gofthomperrinI have just finished reading Nicholas Perrin’s article “Thomas: The Fifth Gospel” (JETS 49/1 [March 2006] 67-80) as well as the preface and Introduction chapter (one) in his book Thomas: The Other Gospel. Perrin is Assistant Professor of New Testament at Wheaton College Graduate School. He completed his PhD at Marquette University and his dissertation evolved into Thomas and Tatian: The Relationship between the Gospel of Thomas and the Diatessaron (SBL, 2002).

Perrin gives a few reasons for writing this newest book which I will be reviewing, chapter-by-chapter, here. First, he felt that “there needs to be a scholarly yet accessible treatment of what researchers have been saying lately about The Gospel of Thomas. Second, “in North American discussions there is an unsettling homogeneity within Thomas scholarship. Third, he wants to avoid the basic question asked of Thomas–“When was this gospel written?”–in favor of fresh angles that will challenge the monopoly view of many scholars that Thomas is a first century document, maybe even earlier than the Synoptic gospels. 1

In his introduction Nicholas Perrin gives a brief history of the discovery of the Coptic Gospel of Thomas in Nag Hammadi, Egypt, in 1945 (also discovered was the Gospel of Judas).2 Then he proceeds to explain a bit about Thomas. It is a document that contains 114 sayings (logion) mostly attributed to Jesus. Since it is a “sayings” gospel there has been some comparisons to the hypothetical “Q” document. This has led to much speculation regarding the possibility that Thomas is earlier than the Synoptics and that the Synoptics developed tradition around those sayings that are found in a rawer form in Thomas.

Before the Coptic version of Thomas had been discovered there were a few Greek manuscripts that post-Nag Hammadi were recognized to correspond to Thomas. Those documents were found in Oxyrhynchus, Egypt. The fragments are named after this location and include P. Oxy 1, 654, and 655.

P. Oxy 1 corresponds to Thomas 26-33 and 77a. P. Oxy 654 corresponds to 1-7. P. Oxy 655 corresponds to 24, 36-39. According to Perrin, “The Oxyrhynchus fragments are particularly useful in that they provide a terminus ad quem for the dating of The Gospel of Thomas: the first copy could not have been written any later than the first few decades of the third century (200-20 CE). 3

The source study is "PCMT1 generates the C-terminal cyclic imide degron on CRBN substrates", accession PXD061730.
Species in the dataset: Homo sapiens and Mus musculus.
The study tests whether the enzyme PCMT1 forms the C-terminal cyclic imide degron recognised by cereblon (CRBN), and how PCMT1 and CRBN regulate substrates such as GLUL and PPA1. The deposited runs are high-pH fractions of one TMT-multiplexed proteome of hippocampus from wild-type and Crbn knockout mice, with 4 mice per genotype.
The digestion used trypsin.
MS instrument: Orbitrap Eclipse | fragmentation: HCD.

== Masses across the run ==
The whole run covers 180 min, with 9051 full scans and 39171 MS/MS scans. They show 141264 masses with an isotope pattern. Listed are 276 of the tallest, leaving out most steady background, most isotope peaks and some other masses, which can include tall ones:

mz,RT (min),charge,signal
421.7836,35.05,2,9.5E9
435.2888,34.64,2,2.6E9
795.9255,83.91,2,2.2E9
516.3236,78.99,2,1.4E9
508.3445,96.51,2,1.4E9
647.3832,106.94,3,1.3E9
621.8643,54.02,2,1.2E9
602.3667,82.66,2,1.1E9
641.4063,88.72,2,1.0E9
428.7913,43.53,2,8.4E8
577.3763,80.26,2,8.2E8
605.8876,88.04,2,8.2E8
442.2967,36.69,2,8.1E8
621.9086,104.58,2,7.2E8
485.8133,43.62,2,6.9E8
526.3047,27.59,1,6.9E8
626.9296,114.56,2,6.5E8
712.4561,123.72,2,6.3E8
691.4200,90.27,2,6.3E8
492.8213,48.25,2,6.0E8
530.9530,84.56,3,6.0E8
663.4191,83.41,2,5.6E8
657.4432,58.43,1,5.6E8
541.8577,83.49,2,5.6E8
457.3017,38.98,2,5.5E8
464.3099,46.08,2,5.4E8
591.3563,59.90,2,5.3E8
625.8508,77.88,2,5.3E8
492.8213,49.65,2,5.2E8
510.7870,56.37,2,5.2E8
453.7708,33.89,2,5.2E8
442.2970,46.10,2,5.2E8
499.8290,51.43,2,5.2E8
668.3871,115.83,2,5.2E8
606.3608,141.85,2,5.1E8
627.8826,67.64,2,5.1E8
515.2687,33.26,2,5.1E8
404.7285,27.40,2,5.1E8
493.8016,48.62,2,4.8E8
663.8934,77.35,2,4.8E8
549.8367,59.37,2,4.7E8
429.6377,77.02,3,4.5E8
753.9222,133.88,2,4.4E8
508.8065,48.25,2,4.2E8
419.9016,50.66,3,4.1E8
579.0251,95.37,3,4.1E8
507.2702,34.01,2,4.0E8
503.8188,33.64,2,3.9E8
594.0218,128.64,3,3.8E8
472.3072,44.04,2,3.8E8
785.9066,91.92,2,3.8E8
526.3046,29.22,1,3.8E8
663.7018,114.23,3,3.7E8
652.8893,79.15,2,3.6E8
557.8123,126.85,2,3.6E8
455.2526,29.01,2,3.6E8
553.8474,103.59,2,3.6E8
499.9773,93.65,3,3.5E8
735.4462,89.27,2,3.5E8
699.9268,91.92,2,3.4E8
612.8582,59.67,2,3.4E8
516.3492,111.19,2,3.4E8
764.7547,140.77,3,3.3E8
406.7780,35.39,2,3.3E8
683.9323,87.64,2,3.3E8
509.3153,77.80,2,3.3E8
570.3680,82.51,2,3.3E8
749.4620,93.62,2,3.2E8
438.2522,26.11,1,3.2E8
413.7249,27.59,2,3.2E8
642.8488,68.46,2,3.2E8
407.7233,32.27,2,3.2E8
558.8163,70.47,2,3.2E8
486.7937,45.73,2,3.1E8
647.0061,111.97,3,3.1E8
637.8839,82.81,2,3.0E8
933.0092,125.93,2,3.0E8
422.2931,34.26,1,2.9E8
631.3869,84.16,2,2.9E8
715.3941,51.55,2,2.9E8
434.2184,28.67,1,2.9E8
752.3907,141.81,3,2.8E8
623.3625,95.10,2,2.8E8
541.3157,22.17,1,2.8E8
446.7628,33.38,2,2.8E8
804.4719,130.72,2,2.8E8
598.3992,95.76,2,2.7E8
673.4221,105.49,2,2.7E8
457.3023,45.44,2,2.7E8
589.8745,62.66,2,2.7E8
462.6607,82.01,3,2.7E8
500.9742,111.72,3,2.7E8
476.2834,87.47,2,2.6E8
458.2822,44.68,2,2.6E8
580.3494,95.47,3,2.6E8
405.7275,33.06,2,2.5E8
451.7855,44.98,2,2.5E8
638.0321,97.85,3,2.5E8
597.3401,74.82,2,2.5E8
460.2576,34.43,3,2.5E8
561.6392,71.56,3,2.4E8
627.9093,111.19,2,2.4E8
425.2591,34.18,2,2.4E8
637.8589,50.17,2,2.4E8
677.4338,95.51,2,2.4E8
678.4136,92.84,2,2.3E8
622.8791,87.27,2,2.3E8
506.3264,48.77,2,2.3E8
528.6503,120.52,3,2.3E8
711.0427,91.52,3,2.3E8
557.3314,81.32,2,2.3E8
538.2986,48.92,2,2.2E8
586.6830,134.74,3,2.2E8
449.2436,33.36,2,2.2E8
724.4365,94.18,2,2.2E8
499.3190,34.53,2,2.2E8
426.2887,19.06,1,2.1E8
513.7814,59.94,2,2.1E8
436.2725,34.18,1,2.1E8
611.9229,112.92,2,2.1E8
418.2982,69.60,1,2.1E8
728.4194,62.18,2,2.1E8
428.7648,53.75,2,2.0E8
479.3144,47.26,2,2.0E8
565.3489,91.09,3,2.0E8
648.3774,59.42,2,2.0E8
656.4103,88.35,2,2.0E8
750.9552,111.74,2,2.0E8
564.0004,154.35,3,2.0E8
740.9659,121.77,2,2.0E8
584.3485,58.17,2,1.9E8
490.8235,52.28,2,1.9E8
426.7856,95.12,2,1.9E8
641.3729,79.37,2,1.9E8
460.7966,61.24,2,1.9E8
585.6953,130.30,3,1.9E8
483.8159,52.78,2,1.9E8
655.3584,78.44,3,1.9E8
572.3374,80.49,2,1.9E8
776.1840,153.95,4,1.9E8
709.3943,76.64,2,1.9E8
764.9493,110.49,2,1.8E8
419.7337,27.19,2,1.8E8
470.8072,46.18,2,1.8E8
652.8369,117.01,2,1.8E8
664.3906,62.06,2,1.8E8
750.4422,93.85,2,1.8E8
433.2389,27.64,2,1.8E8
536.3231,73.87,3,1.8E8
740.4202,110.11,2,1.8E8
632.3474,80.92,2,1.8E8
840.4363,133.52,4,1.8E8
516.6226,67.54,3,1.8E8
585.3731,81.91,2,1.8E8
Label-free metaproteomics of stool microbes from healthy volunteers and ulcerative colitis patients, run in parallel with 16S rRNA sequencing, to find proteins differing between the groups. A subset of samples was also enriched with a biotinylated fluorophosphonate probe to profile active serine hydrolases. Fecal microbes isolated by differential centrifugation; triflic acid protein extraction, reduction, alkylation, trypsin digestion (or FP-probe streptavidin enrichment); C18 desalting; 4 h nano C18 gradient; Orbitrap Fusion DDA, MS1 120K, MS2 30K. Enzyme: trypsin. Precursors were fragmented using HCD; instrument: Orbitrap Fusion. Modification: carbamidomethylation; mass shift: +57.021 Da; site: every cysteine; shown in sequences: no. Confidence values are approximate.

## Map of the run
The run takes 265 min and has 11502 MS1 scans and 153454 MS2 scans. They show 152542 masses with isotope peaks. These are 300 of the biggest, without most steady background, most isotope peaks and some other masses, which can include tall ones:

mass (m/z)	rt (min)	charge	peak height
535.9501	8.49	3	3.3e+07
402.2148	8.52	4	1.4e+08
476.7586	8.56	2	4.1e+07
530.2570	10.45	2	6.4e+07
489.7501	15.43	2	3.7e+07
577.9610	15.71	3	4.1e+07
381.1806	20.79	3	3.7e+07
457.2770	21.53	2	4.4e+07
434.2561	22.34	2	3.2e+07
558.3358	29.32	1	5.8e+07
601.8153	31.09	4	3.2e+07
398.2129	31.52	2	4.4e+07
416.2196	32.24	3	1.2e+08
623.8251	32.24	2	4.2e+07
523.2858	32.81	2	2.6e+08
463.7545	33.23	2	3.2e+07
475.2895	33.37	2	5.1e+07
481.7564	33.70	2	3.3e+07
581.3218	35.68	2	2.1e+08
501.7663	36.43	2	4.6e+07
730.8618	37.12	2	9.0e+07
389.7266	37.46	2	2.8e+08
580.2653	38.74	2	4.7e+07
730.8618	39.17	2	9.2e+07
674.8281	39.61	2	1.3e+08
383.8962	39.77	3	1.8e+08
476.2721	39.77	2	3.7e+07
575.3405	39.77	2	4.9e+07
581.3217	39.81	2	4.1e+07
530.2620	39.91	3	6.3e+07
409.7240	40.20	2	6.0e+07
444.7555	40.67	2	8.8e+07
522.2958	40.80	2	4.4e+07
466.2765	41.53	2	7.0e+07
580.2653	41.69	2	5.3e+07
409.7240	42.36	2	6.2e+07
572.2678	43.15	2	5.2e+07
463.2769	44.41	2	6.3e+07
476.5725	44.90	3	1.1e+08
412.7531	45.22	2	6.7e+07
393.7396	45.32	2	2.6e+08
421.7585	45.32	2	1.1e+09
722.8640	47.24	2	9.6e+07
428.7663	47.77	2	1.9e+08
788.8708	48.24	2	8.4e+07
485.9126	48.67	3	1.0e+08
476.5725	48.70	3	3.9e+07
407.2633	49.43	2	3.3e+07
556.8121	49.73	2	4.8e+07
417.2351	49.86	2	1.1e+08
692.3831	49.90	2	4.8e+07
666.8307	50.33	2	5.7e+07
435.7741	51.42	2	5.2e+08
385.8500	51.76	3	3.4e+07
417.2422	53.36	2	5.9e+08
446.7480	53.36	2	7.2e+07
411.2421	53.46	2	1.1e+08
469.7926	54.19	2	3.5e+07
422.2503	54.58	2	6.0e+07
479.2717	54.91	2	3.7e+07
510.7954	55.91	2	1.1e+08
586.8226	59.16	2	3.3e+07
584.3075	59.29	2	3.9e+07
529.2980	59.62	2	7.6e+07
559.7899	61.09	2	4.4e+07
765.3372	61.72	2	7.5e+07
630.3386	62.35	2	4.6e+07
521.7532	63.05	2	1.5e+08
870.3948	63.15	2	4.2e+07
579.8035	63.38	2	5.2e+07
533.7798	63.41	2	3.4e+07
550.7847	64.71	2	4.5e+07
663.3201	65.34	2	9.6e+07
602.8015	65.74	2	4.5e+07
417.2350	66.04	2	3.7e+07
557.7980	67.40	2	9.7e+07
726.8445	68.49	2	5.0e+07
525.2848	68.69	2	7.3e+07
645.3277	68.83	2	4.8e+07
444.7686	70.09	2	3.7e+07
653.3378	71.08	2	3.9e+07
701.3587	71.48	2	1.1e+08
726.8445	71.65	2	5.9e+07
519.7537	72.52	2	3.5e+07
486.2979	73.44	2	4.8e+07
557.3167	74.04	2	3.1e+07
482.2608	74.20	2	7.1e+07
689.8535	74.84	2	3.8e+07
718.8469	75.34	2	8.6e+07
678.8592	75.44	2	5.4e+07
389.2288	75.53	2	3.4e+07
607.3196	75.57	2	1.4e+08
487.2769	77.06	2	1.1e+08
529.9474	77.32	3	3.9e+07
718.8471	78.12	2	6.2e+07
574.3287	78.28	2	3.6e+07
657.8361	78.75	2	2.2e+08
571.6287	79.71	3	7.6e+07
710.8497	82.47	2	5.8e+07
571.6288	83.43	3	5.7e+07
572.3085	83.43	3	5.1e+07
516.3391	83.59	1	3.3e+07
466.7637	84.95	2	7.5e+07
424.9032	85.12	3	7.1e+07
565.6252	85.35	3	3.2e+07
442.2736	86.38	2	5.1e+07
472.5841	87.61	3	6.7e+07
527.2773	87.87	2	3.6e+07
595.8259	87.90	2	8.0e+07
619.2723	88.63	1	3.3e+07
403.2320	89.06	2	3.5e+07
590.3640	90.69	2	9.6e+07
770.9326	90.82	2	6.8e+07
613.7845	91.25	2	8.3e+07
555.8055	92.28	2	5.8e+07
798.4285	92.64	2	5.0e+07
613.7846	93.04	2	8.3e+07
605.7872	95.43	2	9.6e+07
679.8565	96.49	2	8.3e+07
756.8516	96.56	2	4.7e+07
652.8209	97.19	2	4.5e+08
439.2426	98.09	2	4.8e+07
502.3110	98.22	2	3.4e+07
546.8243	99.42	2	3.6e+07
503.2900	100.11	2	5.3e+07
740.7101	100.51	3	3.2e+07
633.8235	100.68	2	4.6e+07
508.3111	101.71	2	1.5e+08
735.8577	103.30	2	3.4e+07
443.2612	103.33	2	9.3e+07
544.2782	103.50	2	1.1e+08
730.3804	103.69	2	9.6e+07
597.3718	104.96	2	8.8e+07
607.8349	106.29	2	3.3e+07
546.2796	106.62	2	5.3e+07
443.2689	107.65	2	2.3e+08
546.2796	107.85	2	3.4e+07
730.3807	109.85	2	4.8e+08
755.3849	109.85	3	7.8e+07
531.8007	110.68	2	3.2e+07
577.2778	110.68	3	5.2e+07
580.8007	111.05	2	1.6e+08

Hippolytus of Rome, Origen of Alexandria, and Eusebius of Caesarea all reference or refer to Thomas. Hippolytus wrote in the second or third decade of the third century. Origen wrote these words sometime around this same time. Eusebius claimed that this was one of the heretical writings circulating which means it was likely well accepted by some groups. 4

Since the sayings are supposed to be quotations of Jesus of Nazareth the document cannot be any earlier than 30 CE. “This leaves us with a rather broad window: c. 30 – c. 210 CE.” 5 There are many differing opinions on where Thomas originates along this timeline.

There is much debate over whether Thomas can be said to be reliant upon the Synoptics, the Synoptics upon Thomas, or two parallel traditions that are not interdependent. Also, there are some questions related to whether or not the 114 sayings were written at once or whether the sayings just kept collecting over time. If at once, when, by whom, and so forth? If over time what are the earlier sayings? How does this shape our understanding of early Christianity?

Most Thomas scholars agree that the provenance of Thomas was Edessa (modern Urfa, Turkey). Many think the original text was written in Greek (Perrin argues for Syriac). 6

Is Thomas a “sayings” document? Perrin argues, “It is not entirely accurate to call the Gospel of Thomas a ‘sayings collection’. There are sayings, indeed, but alongside these are a number of miniature scenes and dialogues. 7

Also, there are many who suggest Thomas is Gnostic. Perrin disagrees. He writes,

While I agree that ‘Gnostic’ and ‘Gnosticism’ makes for a pretty unwieldy rug under which to sweep all those sects that are not ostensibly proto-orthodox, the term has its place, at least if defined accurately enough. All the same, I disagree with those who say that the Gospel of Thomas is Gnostic. To be sure, the sayings gospel shares many elements with purported Gnostic texts (elements of anti-Judaism, hatred of the body, secret knowledge, etc.), but there is no hint that Thomas’ Creator God is the same sadistic deity or pompous idiot that we meet in the Gnostic materials. Lacking these features, Thomas must be judged to be non-Gnostic. 8

So this is a bit of a sweeping summary of the groundwork laid down by Perrin. I will discuss the end of chapter one in my next post, but for now I will let this all too long post come to a much needed end!


[1] Thomas: The Other Gospels, Louisville, KY: Westminster John Knox Press, 2007. vii.

[2] Ibid. 1-2.

[3] Ibid. 8.

[4] Ibid. 8-9.

[5] Ibid. 9.

[6] Ibid. 12.

[7] Ibid.

[8] Ibid. 13.